Romeo Castellucci refers to the ambivalent role of the theme of tragedy in our society: on the one hand, tragedy is considered the fundamental mode of human expression, on the other hand, in the society of the spectacle our lives are completely detached from any concept of the tragic. As Castellucci points out, “Disasters and the slaughters of innocents are everywhere referred to as ‘tragedies’, but this is an idea of tragedy that does not know how to distinguish these things from spectacle; nor how to think of them in terms of political crisis; nor how to gather them up on behalf of a metropolitan community, amongst people who are at the same time amassed and dispersed, who lack any common ground or mother language, who lack even ‘a people’: who lack those foundations that are the basis for the invention of tragedy” (Castellucci 2007: 30). In order to invent a ‘people to come’, contemporary theatre has to question the conventional forms of the Attic tragedy and introduce a model of biological evolution, a mechanism of reproduction and growth. Castellucci’s performance “Tragedia Endogonidia” is structured around this caesura between the concepts of violence and death, which are at the core of tragedy, and the ethics of life, which follows the lines of becoming and evolution. In my paper I will analyze how this biological model of evolution, already developed in the philosophies of Nietzsche, Bergson, and Deleuze, engenders new forms of performance and creates new ethical and political conditions for a ‘people to come’.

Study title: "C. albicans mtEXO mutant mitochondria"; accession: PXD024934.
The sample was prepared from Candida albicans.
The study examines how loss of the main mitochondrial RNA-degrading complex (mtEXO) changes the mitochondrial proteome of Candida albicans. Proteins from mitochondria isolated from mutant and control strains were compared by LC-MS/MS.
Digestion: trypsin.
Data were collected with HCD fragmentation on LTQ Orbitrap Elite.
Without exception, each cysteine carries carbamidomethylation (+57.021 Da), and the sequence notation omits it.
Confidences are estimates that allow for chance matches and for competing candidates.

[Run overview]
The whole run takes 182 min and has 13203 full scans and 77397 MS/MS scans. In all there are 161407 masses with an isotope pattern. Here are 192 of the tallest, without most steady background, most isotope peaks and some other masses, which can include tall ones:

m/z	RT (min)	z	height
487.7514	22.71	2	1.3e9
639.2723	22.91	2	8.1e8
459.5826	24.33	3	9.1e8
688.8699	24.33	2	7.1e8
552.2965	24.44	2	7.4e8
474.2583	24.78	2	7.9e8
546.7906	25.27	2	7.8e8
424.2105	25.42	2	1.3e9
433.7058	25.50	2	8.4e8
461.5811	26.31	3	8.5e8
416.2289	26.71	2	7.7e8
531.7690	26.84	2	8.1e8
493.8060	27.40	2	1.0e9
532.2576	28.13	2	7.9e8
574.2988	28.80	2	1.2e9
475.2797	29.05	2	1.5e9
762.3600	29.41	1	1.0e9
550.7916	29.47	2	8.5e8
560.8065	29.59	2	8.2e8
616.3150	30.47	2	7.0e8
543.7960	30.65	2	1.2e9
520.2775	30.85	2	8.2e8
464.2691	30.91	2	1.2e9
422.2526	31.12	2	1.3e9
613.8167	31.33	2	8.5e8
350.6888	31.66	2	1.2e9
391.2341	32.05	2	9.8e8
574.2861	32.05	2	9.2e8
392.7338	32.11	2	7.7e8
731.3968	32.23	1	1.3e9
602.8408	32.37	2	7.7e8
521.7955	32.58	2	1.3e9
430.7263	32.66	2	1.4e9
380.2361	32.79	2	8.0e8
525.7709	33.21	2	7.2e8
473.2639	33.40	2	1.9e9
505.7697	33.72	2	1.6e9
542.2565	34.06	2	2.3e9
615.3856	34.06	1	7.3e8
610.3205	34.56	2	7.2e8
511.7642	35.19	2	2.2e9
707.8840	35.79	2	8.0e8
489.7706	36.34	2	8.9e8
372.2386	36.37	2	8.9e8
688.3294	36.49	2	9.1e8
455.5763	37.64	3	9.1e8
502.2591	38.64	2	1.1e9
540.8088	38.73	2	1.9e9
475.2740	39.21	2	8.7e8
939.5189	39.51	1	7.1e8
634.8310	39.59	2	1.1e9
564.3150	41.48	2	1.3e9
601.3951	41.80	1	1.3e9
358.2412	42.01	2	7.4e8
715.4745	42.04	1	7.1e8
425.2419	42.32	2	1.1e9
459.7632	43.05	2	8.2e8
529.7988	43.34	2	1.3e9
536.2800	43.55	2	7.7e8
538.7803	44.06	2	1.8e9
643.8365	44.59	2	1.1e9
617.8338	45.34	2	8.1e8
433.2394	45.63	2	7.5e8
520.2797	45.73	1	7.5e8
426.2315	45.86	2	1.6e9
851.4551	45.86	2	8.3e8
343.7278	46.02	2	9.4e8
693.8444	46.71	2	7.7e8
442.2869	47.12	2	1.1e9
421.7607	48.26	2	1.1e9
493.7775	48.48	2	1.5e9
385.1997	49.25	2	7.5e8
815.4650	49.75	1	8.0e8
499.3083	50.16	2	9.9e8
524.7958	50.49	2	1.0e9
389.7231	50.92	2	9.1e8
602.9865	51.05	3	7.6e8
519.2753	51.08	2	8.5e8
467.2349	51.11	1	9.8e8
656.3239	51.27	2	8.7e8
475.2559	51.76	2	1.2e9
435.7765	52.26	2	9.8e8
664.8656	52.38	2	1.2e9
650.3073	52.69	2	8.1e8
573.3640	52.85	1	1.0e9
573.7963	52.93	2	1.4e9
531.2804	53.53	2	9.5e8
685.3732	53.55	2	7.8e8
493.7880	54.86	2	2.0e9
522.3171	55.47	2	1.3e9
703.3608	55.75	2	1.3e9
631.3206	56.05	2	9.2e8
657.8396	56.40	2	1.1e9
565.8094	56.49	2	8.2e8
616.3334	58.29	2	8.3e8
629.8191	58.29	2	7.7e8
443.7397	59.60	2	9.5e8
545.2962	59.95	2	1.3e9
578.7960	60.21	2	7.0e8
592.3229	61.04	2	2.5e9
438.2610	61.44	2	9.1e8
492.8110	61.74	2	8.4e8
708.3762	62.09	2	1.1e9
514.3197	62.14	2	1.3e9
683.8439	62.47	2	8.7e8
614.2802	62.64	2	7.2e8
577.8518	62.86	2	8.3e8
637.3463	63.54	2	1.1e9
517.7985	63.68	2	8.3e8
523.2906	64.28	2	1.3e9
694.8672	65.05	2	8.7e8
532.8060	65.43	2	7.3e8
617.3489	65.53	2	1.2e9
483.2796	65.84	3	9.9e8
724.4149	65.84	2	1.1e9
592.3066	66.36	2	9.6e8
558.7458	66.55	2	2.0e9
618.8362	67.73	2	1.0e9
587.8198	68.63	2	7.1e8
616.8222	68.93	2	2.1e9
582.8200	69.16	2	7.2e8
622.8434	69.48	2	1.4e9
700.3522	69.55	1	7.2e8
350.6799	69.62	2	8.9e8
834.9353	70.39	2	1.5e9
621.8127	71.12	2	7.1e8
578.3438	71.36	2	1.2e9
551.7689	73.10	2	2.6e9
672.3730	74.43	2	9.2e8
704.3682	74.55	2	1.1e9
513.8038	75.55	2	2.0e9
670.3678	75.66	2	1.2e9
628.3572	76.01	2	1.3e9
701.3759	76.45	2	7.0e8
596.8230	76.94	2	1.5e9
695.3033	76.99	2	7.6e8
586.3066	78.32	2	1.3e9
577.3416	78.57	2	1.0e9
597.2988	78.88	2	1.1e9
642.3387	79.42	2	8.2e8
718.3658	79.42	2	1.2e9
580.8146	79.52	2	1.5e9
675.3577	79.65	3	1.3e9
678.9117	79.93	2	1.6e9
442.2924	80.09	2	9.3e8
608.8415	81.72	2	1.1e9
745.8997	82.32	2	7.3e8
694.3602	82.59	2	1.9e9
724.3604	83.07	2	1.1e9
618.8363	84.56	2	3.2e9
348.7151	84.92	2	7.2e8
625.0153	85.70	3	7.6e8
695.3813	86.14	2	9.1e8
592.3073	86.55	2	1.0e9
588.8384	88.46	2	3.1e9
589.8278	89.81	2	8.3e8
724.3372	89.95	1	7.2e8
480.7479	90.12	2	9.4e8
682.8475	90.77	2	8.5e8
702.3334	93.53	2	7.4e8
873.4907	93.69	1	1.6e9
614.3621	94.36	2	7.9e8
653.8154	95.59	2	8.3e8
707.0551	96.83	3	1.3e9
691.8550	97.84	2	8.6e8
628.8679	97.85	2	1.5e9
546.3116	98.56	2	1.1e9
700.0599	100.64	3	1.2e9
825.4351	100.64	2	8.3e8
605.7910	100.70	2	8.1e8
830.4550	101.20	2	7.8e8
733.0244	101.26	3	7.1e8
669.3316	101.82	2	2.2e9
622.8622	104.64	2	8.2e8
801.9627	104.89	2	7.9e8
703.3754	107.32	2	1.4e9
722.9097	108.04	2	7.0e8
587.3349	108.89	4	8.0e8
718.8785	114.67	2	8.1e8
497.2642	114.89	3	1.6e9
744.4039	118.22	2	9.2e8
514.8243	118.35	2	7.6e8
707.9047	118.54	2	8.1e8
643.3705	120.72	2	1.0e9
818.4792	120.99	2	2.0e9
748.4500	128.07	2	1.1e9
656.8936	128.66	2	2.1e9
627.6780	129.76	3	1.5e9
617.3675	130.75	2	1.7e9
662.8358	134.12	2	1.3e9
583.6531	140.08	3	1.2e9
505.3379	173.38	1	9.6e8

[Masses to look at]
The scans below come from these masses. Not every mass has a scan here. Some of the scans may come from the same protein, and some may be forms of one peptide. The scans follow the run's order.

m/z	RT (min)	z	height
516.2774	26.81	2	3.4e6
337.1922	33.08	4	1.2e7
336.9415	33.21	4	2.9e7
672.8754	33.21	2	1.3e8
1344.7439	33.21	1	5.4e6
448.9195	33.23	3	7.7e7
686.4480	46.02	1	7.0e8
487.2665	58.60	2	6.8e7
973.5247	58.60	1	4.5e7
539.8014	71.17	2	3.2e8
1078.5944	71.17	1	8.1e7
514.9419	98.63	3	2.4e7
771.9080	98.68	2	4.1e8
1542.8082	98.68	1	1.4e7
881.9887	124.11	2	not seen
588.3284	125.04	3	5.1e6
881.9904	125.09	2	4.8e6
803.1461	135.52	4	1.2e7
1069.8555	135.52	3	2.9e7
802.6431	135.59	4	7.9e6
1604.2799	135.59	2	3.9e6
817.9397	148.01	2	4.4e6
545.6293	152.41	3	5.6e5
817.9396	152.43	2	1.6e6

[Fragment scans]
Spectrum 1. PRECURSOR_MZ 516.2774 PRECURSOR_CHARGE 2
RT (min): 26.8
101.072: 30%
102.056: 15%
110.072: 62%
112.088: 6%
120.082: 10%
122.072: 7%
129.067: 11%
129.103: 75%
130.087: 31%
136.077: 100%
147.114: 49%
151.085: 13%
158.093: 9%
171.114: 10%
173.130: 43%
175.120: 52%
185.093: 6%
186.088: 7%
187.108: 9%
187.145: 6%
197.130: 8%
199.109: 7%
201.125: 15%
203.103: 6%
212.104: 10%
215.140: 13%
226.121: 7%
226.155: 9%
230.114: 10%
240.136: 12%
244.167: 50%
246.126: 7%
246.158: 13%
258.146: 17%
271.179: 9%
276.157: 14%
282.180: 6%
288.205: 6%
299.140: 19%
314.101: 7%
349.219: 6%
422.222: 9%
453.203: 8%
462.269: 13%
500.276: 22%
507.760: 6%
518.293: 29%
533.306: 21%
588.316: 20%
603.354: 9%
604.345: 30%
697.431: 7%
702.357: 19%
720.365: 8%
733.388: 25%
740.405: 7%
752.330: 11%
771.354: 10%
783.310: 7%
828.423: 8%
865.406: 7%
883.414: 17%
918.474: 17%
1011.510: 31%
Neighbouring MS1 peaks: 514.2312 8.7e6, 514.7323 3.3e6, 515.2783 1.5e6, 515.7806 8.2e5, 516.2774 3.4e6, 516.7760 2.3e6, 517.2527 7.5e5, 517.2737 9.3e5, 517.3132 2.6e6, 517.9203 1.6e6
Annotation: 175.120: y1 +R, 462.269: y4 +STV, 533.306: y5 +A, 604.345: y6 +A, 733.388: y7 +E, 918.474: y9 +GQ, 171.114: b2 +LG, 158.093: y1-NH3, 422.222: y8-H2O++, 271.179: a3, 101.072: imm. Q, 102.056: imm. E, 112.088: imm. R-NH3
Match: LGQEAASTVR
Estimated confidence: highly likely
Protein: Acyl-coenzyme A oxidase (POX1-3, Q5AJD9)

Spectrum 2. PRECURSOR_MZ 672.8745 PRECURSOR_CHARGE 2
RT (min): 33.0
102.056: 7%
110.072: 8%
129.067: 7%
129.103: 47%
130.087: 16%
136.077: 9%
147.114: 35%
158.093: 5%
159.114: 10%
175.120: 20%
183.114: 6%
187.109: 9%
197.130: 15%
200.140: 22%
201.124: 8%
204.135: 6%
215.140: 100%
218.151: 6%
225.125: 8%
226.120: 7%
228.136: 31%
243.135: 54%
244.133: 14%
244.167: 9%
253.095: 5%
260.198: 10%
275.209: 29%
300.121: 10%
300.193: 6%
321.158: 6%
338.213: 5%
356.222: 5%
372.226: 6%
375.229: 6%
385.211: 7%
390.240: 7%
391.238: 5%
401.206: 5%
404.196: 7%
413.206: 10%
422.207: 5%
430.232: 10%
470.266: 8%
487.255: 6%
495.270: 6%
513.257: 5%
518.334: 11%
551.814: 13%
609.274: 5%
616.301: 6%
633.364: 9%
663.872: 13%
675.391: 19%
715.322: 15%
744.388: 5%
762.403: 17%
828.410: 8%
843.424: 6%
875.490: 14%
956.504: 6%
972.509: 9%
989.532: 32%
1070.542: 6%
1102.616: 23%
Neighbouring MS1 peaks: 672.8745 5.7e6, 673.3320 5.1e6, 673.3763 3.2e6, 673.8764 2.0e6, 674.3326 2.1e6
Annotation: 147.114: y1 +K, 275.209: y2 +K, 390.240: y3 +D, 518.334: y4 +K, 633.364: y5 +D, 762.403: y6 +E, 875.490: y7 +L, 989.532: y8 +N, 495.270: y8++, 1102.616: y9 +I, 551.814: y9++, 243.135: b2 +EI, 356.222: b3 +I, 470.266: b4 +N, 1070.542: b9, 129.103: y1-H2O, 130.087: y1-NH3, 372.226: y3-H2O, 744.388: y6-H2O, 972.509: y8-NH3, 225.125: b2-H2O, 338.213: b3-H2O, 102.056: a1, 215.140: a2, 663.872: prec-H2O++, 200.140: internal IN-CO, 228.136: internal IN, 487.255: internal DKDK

Audronė Žukauskaitė is senior researcher at the Lithuanian Culture Research Institute and Vilnius University, and is the President of Lithuanian Philosophical Association. Her main research areas include contemporary philosophy, psychoanalysis, visual and cultural studies. Her recent publications include a monograph Gilles Deleuze and Felix Guattari’s Philosophy: The Logic of Multiplicity, Vilnius: Baltos lankos, 2011, and an edited volume Intensities and Flows: Gilles Deleuze’s Philosophy in the Context of Contemporary Art and Politics, Vilnius: LKTI, 2011. She also co-edited (with Steve Wilmer) Interrogating Antigone in Postmodern Philosophy and Criticism, Oxford: Oxford University Press, 2010.